Technical details:
I used ISO 640 which was chosen to get a larger depth of field (f/14), while still using a moderately fast shutter speed of 1/750 sec. Post processing, I then used Neat Image to remove the small amount of grain and noise induced by the higher ISO.

Notice that the eroded bluff is highlighted by the setting sun from the right, and the left side is in shadow. What is interesting is that there are no long shadows in all of the foreground. That is because the foreground is shadowed by the slope of the land blocking direct sunlight. The diffuse lighting is produced by the bright clouds just above. Serendipity and lighting is everything.

To see a photo of Saddle Rock in the Monument, go here.
It rained during the night and was still cloudy the next morning when I photographed Saddle Rock.

Don't forget to leave a comment.
Have you been there? What time of year? Did you get some good photographs?
Have you been to places with similar topography and geology?
Again........ leave a comment for other inquiring minds.

For other SWF posts,
see Tom's new SkyWatch site here

Troy and Martha


Sunday, October 12, 2008

Alaska Sunday XXVII

It's Photo Day Today

Today's photos are from the trip to Alaska. They are from Yellowstone (my favorite National Park). These were taken on the way back from Alaska. We stopped to spend one day, but instead it took us 5 days to see a small part of the Park. We will go back in a couple of years and spend a week and see some of the remaining parts of the Park that we missed.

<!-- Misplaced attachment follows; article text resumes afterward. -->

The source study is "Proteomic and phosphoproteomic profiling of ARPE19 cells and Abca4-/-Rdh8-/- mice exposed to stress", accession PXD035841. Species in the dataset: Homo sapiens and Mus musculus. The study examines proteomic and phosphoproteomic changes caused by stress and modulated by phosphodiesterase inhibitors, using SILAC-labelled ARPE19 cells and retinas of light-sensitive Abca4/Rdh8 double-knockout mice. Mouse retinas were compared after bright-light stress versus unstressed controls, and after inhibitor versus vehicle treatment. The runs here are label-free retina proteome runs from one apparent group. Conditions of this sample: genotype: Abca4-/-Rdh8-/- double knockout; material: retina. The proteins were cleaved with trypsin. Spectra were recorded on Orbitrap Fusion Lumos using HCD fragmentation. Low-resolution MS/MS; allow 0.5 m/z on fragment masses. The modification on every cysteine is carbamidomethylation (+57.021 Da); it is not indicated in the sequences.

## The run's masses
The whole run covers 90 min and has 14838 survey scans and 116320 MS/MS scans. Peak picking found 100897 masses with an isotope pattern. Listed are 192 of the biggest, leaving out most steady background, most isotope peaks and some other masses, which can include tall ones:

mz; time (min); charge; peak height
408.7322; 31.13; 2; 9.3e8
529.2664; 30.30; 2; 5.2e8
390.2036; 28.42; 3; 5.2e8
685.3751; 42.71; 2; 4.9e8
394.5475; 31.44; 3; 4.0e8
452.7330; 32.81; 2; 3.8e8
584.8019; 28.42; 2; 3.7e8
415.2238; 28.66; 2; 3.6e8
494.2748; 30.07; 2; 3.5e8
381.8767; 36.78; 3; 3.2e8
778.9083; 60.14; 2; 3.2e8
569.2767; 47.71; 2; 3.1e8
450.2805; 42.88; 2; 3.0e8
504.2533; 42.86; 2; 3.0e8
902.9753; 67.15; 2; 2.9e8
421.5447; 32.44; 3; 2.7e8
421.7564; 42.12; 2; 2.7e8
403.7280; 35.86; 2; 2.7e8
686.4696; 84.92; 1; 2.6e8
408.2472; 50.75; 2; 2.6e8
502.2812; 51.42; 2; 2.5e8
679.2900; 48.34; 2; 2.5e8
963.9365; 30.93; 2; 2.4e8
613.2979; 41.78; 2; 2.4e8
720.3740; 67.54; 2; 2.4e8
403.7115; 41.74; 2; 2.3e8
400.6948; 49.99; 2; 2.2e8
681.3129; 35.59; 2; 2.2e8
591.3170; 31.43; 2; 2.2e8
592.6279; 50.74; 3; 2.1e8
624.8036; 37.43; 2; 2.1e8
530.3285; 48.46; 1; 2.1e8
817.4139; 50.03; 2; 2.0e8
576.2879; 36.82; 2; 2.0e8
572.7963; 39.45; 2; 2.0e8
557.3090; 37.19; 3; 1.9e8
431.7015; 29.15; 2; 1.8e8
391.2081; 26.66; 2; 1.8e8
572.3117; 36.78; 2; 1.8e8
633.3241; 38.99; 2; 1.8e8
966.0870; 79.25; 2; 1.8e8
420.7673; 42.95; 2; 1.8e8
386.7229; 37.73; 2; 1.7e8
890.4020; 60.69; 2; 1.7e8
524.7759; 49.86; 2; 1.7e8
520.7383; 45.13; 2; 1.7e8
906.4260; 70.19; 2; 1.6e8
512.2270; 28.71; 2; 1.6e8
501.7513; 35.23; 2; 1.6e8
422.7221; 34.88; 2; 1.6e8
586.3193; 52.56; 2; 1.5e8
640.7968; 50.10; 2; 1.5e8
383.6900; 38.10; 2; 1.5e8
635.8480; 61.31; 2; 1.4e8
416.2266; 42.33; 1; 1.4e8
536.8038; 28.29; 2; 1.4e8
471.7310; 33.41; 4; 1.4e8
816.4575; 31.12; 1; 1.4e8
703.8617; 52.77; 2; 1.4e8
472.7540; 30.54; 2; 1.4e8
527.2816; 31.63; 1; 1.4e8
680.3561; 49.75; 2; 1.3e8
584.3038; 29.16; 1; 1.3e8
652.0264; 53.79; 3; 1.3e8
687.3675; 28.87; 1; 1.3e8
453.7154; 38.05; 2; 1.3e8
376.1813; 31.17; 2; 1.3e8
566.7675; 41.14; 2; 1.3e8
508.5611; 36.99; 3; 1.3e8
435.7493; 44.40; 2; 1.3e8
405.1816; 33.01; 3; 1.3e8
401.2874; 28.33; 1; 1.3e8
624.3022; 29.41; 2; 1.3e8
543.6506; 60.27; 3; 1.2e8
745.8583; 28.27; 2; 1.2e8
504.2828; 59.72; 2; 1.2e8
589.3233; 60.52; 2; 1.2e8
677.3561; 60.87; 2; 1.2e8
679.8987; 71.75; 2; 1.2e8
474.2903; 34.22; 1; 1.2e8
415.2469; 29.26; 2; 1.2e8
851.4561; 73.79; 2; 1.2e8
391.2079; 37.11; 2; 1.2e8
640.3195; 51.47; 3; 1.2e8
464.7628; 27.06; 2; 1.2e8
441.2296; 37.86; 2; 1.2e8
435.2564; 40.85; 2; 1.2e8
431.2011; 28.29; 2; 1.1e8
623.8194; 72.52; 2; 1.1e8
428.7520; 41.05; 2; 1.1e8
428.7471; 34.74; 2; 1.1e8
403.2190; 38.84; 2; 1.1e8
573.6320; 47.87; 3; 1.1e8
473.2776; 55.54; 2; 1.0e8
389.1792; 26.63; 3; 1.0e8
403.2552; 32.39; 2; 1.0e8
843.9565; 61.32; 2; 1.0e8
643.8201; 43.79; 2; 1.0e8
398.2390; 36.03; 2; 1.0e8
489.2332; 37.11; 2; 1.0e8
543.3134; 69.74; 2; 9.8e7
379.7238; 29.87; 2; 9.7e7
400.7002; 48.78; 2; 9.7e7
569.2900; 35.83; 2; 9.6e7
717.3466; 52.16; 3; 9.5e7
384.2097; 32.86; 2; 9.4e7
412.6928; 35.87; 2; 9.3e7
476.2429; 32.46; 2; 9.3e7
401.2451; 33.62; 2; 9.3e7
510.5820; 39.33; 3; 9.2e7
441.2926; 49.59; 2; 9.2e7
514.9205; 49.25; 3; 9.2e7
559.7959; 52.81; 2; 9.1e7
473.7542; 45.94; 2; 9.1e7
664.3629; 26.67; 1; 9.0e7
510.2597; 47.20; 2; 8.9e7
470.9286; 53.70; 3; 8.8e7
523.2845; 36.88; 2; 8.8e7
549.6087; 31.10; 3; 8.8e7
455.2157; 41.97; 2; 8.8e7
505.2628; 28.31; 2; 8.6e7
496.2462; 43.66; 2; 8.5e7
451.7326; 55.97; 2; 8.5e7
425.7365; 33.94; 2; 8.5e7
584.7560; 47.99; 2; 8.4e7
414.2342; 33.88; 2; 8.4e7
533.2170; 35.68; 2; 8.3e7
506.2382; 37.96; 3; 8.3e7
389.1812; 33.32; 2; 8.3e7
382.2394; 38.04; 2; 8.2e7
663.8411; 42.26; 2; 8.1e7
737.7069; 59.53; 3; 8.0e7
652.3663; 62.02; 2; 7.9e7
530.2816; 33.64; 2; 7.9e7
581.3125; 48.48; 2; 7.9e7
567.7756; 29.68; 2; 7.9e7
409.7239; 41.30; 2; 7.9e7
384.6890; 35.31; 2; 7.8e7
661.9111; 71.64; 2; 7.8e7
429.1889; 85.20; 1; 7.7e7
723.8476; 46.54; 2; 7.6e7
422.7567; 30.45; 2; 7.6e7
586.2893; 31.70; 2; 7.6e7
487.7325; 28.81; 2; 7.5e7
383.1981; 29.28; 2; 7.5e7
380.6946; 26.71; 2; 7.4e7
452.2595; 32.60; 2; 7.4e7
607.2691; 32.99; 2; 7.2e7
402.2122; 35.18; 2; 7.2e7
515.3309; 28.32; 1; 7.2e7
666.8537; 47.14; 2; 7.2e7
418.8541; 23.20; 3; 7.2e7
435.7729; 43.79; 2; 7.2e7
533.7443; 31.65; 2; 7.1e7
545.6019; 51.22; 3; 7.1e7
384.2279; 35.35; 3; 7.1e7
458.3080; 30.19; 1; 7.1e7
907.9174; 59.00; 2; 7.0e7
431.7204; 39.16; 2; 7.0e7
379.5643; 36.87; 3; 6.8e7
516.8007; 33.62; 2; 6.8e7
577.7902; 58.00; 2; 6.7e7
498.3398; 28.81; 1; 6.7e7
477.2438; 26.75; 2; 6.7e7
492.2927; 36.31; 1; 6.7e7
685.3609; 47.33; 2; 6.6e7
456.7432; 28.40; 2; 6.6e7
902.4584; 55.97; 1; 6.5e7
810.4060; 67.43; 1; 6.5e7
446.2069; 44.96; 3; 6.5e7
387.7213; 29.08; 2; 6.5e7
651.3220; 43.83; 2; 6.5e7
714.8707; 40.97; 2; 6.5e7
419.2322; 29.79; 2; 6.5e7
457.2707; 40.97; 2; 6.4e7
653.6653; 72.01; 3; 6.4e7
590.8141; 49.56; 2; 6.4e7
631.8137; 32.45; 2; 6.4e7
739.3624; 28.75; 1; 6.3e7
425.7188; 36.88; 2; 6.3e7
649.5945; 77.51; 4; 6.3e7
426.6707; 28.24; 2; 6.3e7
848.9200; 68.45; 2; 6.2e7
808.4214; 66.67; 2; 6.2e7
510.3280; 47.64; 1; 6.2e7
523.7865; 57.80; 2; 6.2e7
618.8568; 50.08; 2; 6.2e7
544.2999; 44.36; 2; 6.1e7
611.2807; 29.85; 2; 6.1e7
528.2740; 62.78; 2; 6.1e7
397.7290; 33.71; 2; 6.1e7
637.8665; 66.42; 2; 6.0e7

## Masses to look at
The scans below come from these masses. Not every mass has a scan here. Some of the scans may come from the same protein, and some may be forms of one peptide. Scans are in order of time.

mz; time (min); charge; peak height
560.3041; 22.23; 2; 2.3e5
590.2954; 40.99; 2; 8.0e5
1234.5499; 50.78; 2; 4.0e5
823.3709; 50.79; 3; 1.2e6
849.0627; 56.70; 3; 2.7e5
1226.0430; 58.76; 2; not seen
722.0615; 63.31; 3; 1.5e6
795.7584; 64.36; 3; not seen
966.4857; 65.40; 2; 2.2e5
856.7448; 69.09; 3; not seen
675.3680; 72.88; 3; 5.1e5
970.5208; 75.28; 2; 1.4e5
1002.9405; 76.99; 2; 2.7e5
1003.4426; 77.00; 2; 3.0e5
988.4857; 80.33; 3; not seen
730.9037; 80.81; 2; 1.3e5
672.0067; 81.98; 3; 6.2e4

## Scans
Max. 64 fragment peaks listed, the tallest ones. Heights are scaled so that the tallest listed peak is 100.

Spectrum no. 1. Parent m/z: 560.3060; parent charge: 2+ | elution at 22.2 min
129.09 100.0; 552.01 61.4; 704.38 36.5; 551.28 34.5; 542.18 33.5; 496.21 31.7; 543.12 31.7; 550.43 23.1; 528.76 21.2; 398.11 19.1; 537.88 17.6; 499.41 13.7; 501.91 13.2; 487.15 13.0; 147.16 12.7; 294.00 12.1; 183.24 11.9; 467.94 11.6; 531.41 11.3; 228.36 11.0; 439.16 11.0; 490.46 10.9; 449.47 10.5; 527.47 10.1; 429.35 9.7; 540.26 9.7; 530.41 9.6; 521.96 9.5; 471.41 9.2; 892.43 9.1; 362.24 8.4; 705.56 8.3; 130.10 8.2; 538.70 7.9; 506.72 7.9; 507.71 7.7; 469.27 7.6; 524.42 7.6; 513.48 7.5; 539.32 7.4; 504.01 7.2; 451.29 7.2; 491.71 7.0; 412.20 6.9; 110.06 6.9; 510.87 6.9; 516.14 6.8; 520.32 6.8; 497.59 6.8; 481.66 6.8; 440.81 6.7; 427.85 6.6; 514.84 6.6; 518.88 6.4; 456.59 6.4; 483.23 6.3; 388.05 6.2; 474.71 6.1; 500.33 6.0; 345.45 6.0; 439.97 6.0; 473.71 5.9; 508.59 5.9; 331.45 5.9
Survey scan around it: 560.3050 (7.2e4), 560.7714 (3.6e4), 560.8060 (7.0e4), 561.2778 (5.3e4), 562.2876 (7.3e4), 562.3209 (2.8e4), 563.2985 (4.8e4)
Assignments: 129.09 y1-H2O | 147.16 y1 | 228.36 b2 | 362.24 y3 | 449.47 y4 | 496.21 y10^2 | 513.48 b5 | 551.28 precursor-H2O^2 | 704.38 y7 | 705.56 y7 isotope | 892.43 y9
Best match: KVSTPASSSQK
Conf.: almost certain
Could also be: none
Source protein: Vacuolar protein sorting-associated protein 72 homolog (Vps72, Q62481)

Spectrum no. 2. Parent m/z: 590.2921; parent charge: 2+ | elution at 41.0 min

I will do a more complete post on Yellowstone in the future (complete with Elk, Bison, Antelope, waterfalls, etc.). This post was inspired by an HD cable TV program by National Geographic last night. I woke up at 3:30 AM and could not sleep.

It's a photographers paradise and the colors are phenomenal.

Be sure to click on the photos for a full screen view.

Beryl Springs

A Natural Hot Tub w/ Steps?
Too Hot!!!

Old Faithful Showtime
Everyone's Favorite

A hardy shrub Aster growing on salt terraces
One of my favorites that Martha photographed.
I love the composition.
PS: I also photographed this, but it was not as good.

Terraces near Mammoth
These have been building for about 8000 years

A small creek with lush growth
Yes ! These are actual and accurate colors !

Clear, Clear Hot pool.

Pool edge showing bacteria

Yellowstone River before the Northern Plain